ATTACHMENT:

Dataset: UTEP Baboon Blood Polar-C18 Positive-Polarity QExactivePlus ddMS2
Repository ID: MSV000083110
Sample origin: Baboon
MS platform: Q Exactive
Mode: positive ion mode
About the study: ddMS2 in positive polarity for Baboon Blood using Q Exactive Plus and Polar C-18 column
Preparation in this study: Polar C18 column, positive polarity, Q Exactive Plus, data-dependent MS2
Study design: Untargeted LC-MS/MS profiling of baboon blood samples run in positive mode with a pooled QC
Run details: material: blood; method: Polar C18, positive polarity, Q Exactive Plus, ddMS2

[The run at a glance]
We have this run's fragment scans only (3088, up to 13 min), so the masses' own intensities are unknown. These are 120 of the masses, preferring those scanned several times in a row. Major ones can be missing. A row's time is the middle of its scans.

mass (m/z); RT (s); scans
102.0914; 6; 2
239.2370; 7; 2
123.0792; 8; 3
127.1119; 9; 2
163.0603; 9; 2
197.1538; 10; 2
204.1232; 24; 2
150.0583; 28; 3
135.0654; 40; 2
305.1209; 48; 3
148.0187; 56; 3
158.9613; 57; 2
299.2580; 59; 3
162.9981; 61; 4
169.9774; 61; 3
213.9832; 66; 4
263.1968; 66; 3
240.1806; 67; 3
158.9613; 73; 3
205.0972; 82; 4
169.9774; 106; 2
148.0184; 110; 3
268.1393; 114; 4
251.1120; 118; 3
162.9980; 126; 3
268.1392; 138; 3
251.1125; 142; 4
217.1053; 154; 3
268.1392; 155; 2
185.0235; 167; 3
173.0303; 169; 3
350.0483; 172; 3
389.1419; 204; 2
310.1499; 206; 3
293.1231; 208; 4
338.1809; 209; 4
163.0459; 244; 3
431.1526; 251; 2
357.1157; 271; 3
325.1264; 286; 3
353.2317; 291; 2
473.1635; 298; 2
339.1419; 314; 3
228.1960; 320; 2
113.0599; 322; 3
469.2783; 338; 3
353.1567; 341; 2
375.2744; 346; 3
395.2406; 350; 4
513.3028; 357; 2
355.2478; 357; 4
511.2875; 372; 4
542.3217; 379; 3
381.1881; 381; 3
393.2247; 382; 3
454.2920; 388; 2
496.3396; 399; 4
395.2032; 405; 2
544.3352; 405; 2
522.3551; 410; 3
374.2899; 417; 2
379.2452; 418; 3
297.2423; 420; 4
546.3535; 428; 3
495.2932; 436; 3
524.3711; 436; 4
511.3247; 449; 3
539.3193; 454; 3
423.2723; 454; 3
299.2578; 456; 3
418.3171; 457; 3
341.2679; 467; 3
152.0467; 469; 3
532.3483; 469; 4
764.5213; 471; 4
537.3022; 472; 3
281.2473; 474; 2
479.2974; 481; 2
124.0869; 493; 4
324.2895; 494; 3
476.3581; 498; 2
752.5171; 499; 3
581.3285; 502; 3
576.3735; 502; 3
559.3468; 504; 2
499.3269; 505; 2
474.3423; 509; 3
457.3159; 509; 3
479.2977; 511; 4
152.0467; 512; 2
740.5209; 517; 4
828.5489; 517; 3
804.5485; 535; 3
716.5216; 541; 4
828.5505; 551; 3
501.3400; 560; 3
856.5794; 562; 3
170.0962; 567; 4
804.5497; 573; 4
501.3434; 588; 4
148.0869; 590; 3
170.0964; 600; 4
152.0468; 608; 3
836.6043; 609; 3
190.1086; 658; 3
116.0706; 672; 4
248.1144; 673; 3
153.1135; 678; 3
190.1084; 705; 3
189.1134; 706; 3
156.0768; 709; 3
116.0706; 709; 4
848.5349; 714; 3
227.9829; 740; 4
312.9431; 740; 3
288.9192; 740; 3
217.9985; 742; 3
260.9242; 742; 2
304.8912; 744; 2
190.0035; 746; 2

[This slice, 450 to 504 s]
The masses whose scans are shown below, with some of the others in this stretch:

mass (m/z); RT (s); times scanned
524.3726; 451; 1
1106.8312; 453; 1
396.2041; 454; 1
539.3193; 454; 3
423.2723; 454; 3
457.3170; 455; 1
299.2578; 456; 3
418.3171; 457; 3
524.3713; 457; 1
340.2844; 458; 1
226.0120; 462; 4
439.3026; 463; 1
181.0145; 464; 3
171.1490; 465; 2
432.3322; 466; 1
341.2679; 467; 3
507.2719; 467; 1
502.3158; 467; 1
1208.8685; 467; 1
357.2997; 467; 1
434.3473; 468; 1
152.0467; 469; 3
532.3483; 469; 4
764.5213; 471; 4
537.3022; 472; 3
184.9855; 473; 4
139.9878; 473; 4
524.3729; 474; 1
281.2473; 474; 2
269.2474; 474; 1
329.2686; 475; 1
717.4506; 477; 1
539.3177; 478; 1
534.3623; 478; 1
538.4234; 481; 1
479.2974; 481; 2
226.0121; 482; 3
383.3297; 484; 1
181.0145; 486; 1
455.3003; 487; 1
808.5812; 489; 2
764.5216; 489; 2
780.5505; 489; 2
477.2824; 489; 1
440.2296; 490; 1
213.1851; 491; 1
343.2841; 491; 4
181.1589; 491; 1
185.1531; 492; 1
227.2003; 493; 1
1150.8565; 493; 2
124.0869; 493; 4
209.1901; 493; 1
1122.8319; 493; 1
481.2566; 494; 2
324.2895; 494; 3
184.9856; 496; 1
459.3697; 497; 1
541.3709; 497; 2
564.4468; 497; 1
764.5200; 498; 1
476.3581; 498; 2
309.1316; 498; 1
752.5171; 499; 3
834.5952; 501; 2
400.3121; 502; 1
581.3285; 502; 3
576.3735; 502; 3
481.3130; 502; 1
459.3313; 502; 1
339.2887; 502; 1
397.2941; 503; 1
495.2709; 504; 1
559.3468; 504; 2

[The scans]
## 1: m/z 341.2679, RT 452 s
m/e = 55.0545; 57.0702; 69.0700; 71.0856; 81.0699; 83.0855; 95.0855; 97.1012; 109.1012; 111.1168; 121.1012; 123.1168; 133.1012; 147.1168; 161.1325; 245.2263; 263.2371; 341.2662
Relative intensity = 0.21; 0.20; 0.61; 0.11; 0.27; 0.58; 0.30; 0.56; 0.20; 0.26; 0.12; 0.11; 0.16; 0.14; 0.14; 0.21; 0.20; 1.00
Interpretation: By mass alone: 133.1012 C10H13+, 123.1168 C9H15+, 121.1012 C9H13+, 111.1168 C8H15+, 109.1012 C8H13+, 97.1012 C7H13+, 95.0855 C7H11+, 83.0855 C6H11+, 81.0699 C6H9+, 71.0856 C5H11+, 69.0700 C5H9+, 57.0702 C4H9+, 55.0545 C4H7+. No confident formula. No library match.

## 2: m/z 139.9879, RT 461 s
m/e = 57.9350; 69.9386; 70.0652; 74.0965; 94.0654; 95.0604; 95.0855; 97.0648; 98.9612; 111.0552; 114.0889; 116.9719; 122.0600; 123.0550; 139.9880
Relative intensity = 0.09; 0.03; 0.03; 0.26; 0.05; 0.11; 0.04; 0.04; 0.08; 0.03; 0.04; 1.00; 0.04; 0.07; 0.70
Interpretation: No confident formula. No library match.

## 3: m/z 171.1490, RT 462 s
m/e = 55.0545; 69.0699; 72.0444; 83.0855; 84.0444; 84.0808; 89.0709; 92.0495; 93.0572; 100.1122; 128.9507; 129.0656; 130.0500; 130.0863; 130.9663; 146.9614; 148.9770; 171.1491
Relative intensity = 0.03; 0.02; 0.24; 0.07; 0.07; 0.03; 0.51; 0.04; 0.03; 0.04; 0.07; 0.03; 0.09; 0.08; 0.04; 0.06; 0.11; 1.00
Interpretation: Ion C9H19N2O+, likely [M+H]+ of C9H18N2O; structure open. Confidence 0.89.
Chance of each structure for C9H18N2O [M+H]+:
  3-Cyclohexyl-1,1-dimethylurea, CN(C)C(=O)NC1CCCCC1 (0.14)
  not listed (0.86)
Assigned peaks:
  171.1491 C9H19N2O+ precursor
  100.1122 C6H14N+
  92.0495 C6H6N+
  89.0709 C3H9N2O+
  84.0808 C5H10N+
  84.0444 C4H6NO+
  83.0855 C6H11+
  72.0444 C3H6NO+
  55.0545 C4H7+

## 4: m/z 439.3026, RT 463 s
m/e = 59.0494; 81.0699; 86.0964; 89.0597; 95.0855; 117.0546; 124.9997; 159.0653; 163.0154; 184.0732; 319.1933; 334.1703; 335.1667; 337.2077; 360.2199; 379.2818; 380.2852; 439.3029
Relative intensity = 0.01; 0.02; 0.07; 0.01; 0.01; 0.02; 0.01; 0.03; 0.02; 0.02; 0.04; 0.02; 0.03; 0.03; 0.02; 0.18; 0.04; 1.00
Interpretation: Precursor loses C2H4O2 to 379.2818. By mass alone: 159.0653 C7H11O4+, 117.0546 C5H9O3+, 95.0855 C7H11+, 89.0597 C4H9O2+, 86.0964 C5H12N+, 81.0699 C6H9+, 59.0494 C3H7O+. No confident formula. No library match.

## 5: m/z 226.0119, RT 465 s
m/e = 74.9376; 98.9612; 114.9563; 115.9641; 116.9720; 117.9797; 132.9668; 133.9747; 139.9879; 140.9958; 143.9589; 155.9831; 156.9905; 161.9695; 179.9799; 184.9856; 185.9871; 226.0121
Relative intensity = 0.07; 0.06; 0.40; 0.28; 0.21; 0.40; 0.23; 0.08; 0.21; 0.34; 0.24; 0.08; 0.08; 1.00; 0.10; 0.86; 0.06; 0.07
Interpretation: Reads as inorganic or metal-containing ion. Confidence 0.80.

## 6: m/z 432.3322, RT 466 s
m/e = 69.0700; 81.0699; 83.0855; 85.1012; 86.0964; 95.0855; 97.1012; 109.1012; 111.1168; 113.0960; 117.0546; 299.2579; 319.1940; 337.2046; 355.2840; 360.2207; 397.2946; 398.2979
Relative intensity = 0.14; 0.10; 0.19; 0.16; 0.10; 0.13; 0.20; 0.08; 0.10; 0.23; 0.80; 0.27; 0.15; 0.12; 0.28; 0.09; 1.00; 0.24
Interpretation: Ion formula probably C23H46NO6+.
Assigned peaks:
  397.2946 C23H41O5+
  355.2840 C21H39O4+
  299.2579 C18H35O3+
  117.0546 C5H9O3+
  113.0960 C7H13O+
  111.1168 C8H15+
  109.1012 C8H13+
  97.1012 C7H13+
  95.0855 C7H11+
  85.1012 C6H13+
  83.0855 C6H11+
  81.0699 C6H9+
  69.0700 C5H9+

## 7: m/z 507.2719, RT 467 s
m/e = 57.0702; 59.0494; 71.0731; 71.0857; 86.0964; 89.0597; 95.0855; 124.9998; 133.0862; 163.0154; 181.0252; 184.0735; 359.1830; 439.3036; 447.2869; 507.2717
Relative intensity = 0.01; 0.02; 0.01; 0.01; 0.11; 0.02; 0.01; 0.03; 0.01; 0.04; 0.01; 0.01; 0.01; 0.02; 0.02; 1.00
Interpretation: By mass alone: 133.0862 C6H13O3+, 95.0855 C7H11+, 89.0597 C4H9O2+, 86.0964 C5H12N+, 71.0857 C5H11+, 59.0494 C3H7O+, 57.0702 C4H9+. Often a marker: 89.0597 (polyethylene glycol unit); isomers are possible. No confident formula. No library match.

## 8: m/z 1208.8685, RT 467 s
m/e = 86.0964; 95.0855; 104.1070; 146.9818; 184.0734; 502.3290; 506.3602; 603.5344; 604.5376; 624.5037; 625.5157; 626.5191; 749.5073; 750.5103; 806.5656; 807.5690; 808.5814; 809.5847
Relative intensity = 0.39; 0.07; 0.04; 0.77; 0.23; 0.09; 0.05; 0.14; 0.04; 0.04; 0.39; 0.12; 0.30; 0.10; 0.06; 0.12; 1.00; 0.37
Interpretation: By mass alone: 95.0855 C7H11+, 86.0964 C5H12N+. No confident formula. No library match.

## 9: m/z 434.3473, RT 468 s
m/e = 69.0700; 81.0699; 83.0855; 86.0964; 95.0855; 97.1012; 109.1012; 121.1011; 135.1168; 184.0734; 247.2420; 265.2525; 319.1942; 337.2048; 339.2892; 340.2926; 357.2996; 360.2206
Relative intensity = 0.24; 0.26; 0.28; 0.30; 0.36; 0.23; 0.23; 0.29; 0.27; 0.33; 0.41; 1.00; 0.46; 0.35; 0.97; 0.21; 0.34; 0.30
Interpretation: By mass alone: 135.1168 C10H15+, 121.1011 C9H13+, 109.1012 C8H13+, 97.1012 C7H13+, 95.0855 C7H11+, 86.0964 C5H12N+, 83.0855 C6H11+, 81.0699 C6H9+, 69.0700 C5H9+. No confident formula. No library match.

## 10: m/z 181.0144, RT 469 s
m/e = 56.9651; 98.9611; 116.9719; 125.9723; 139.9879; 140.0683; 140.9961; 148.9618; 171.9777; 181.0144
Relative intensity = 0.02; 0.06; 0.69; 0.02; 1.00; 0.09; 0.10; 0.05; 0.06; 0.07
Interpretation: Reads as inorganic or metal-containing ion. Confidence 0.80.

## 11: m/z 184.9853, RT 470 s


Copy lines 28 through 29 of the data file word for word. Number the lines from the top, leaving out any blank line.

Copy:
213.9832; 66; 4
263.1968; 66; 3